Tuesday, July 20, 1999 Published at 10:40 GMT 11:40 UK
Heart failure drug breakthrough
Almost 50% of heart failure victims die within five years
Adding a new drug into the cocktail used to treat heart failure cuts deaths by a third, according to research published on Monday.
The drug spironolactone, sold as Aldactone, is not currently approved for treating congestive heart failure which kills thousands in the UK every year.
But the significant study results have led to calls for it to be made standard treatment for the condition which stops the heart from pumping blood effectively.
Half of all patients die within five years of developing the condition, and overall 12% of those with heart failure will die in any one year.
The findings have such far-ranging implications for the treatment of the condition that the New England Journal of Medicine, which was planning to publish them in its September issue, has released the article early on its website.
Clinical tests on more than 1,600 patients proved so effective that they were stopped 18 months early.
Researchers said it would be unethical to carry on giving half the patients placebos and standard drug treatments.
Results showed that death rates were cut by 30% over two years and hospital admissions were down by 35%.
Aldactone, which costs just a few pence a day, was originally developed as a drug for treating water retention.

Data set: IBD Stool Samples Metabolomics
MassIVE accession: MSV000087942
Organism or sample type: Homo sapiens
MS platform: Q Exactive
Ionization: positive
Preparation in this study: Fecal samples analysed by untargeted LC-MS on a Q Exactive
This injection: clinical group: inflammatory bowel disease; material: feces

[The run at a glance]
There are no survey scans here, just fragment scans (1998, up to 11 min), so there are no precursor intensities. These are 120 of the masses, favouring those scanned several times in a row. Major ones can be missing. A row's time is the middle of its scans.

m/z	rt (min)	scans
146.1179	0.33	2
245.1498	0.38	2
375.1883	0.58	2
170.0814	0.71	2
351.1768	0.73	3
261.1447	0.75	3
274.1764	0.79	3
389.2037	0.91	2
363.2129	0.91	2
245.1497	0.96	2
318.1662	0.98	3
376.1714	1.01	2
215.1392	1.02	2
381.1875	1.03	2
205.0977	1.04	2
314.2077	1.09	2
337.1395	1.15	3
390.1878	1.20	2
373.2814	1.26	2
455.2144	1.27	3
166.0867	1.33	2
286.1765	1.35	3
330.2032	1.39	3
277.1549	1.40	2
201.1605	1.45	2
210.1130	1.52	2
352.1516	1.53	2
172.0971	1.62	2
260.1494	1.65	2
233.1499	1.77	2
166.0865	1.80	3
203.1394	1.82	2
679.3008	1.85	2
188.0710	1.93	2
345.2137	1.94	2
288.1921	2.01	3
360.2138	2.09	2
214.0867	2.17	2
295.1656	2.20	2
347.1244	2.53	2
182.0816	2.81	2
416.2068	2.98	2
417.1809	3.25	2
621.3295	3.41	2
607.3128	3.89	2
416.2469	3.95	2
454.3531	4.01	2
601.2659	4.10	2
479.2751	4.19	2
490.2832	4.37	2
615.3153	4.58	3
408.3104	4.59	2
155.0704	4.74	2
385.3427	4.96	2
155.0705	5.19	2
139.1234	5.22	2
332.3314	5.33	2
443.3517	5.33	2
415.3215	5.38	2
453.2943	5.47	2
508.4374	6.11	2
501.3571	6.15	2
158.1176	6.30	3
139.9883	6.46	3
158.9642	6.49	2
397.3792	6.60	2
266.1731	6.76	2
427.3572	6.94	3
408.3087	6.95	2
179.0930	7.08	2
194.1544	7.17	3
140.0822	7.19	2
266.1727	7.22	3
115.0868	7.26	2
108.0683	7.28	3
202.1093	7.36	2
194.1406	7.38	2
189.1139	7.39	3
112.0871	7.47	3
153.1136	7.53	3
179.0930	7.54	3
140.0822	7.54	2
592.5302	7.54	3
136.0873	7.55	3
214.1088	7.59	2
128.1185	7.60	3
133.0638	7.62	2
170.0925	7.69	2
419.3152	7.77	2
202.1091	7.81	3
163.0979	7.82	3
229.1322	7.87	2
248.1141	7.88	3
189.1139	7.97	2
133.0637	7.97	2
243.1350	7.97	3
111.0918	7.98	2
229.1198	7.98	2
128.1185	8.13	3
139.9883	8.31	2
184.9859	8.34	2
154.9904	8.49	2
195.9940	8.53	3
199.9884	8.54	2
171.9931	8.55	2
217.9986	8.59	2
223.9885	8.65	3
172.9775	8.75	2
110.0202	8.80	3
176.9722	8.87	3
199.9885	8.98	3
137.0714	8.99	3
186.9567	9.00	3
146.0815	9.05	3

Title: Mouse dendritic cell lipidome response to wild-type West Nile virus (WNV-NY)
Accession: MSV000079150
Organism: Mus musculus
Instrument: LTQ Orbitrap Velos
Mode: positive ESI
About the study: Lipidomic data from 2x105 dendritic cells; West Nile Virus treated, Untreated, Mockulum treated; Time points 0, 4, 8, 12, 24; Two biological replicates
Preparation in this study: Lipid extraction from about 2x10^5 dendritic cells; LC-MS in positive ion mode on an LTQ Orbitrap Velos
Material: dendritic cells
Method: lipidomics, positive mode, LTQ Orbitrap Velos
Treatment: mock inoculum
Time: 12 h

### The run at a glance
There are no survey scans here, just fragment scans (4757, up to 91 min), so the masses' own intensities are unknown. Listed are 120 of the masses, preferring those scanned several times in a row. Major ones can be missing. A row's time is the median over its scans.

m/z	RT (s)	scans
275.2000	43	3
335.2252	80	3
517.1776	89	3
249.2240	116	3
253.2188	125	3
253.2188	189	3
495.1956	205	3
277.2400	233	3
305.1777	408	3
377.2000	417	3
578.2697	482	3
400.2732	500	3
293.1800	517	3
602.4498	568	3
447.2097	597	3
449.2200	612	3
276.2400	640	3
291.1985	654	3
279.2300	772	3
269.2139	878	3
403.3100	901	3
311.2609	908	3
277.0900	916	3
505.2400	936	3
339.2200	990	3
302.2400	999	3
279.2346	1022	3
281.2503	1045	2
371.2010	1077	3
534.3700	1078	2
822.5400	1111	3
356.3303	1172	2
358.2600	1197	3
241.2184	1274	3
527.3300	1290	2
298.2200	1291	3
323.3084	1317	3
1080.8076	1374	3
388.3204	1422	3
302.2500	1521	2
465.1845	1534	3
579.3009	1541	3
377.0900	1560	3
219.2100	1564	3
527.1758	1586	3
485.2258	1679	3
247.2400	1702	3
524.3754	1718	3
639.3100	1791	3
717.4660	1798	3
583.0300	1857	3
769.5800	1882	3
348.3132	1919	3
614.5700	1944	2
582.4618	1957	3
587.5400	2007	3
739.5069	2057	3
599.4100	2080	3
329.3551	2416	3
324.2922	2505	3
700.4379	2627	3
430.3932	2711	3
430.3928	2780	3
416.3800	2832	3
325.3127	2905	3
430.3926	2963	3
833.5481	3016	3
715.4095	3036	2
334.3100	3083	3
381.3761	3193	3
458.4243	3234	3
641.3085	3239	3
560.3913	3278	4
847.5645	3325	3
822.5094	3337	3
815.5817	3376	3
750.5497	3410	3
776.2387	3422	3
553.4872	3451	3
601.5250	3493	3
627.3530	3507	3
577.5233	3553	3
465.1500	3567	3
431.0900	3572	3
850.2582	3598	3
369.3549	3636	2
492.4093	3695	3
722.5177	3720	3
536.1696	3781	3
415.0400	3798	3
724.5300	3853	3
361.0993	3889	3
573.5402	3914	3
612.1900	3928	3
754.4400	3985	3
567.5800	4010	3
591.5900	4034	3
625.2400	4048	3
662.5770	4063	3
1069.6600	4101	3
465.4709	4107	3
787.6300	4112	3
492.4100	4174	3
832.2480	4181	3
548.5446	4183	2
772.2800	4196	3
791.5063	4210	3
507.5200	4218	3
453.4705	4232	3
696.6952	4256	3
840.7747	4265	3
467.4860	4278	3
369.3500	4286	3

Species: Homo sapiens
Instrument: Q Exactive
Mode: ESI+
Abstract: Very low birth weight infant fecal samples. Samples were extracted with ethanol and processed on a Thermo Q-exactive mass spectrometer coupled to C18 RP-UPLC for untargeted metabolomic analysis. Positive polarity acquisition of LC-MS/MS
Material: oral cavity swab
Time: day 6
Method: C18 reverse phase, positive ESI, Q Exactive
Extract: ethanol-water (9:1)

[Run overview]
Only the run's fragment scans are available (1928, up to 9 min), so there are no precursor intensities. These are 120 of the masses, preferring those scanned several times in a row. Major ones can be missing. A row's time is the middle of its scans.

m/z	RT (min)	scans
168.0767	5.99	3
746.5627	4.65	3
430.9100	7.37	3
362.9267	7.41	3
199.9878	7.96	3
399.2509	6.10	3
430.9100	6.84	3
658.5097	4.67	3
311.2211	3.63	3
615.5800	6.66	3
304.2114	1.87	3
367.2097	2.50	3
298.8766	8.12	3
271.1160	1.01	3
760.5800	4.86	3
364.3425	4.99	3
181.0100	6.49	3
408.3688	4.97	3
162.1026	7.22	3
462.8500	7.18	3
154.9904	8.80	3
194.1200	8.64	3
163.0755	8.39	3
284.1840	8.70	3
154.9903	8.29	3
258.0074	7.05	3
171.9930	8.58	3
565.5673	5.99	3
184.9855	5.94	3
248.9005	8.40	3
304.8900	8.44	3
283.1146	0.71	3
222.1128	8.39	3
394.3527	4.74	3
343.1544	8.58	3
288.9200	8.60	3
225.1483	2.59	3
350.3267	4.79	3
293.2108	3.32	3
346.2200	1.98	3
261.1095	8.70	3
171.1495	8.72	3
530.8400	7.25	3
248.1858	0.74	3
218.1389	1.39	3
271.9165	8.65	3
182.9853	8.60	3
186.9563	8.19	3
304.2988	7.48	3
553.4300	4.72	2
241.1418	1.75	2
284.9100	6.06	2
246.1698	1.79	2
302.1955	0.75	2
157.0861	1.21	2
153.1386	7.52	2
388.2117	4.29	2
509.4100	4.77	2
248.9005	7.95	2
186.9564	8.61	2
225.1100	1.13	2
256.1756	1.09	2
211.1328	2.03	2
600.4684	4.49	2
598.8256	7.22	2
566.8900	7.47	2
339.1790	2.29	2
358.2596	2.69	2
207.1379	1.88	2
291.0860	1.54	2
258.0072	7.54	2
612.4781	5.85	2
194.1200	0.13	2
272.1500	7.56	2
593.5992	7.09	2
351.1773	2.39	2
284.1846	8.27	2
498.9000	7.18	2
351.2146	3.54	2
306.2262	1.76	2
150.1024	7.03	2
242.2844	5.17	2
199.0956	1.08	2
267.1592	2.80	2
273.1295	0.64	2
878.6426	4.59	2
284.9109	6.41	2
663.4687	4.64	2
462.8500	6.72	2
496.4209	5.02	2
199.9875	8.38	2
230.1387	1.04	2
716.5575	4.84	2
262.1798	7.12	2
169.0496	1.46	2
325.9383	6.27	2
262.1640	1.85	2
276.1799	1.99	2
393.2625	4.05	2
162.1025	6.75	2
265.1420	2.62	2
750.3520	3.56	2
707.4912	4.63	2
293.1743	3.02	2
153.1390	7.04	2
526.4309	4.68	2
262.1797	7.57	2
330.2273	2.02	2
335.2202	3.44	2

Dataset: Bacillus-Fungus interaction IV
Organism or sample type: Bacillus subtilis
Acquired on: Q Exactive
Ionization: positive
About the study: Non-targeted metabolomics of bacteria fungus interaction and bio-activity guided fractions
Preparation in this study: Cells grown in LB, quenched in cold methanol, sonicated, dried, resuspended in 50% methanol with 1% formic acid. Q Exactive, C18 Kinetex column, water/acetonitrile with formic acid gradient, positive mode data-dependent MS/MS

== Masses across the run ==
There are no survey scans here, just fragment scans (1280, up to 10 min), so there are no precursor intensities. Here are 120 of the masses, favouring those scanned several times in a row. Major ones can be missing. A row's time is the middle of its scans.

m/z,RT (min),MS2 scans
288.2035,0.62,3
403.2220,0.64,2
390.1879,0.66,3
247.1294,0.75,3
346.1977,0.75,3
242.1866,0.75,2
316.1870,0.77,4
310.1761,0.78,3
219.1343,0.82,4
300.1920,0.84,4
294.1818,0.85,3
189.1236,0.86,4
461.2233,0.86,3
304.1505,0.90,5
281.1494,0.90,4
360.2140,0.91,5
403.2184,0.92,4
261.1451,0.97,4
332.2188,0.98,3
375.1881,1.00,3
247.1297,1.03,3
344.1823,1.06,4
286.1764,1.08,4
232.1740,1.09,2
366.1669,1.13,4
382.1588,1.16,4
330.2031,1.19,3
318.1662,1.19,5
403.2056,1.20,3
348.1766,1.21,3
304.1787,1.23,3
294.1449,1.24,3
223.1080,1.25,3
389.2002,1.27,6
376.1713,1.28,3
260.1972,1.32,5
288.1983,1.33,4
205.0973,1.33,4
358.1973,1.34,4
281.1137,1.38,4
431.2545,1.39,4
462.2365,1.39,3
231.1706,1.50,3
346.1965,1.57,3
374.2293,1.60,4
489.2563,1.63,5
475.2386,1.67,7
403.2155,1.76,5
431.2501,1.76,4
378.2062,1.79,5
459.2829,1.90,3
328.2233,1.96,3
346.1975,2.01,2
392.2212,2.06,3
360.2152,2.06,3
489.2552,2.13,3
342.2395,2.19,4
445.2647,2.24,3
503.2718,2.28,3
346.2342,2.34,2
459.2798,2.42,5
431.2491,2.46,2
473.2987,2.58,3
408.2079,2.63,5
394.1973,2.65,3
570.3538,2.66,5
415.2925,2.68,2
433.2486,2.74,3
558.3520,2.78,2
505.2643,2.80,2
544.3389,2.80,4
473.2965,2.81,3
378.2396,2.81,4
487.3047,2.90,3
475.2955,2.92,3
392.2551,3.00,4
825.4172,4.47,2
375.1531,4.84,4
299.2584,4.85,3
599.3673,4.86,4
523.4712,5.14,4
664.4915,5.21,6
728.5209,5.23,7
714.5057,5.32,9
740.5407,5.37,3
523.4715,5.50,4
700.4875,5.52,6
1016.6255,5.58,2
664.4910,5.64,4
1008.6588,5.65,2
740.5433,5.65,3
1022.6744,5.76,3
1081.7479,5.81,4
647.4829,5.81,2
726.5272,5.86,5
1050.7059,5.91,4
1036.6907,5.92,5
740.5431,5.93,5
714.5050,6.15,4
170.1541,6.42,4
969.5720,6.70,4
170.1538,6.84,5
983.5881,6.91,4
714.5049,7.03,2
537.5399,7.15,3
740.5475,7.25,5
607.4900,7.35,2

Standard treatment for heart failure is the use of other types of diuretic drug, and ACE inhibitors, which control high blood pressure.
Some doctors add beta-blockers, another class of drugs which can reduce high blood pressures, to the mixture.
Dr Pitt is recommending adding Aldactone as a fourth drug to the cocktail.
In the trials, some 386, or 46% of the patients who did not receive Aldactone died within five years.
This compared with 284, or 35% of the patients who died after being given the Aldactone cocktail.
"The decrease in cardiac death and hospitalisation was dramatic," said Dr Bertram Pitt, of the University of Michigan School of Medicine, who led the research.
The British Heart Foundation said today in a statement that the study was "potentially very exciting".
"Although the British Heart Foundation has not yet had the opportunity to study the trial results in detail, it would appear that this could be a very important way for doctors to help their heart failure patients.
"Clearly, it is important that the research results are subject to proper scrutiny before patients should expect to have access to this drug. But if the effects of this treatment are as great as suggested by this study, the potential benefit in terms of lives saved could be huge."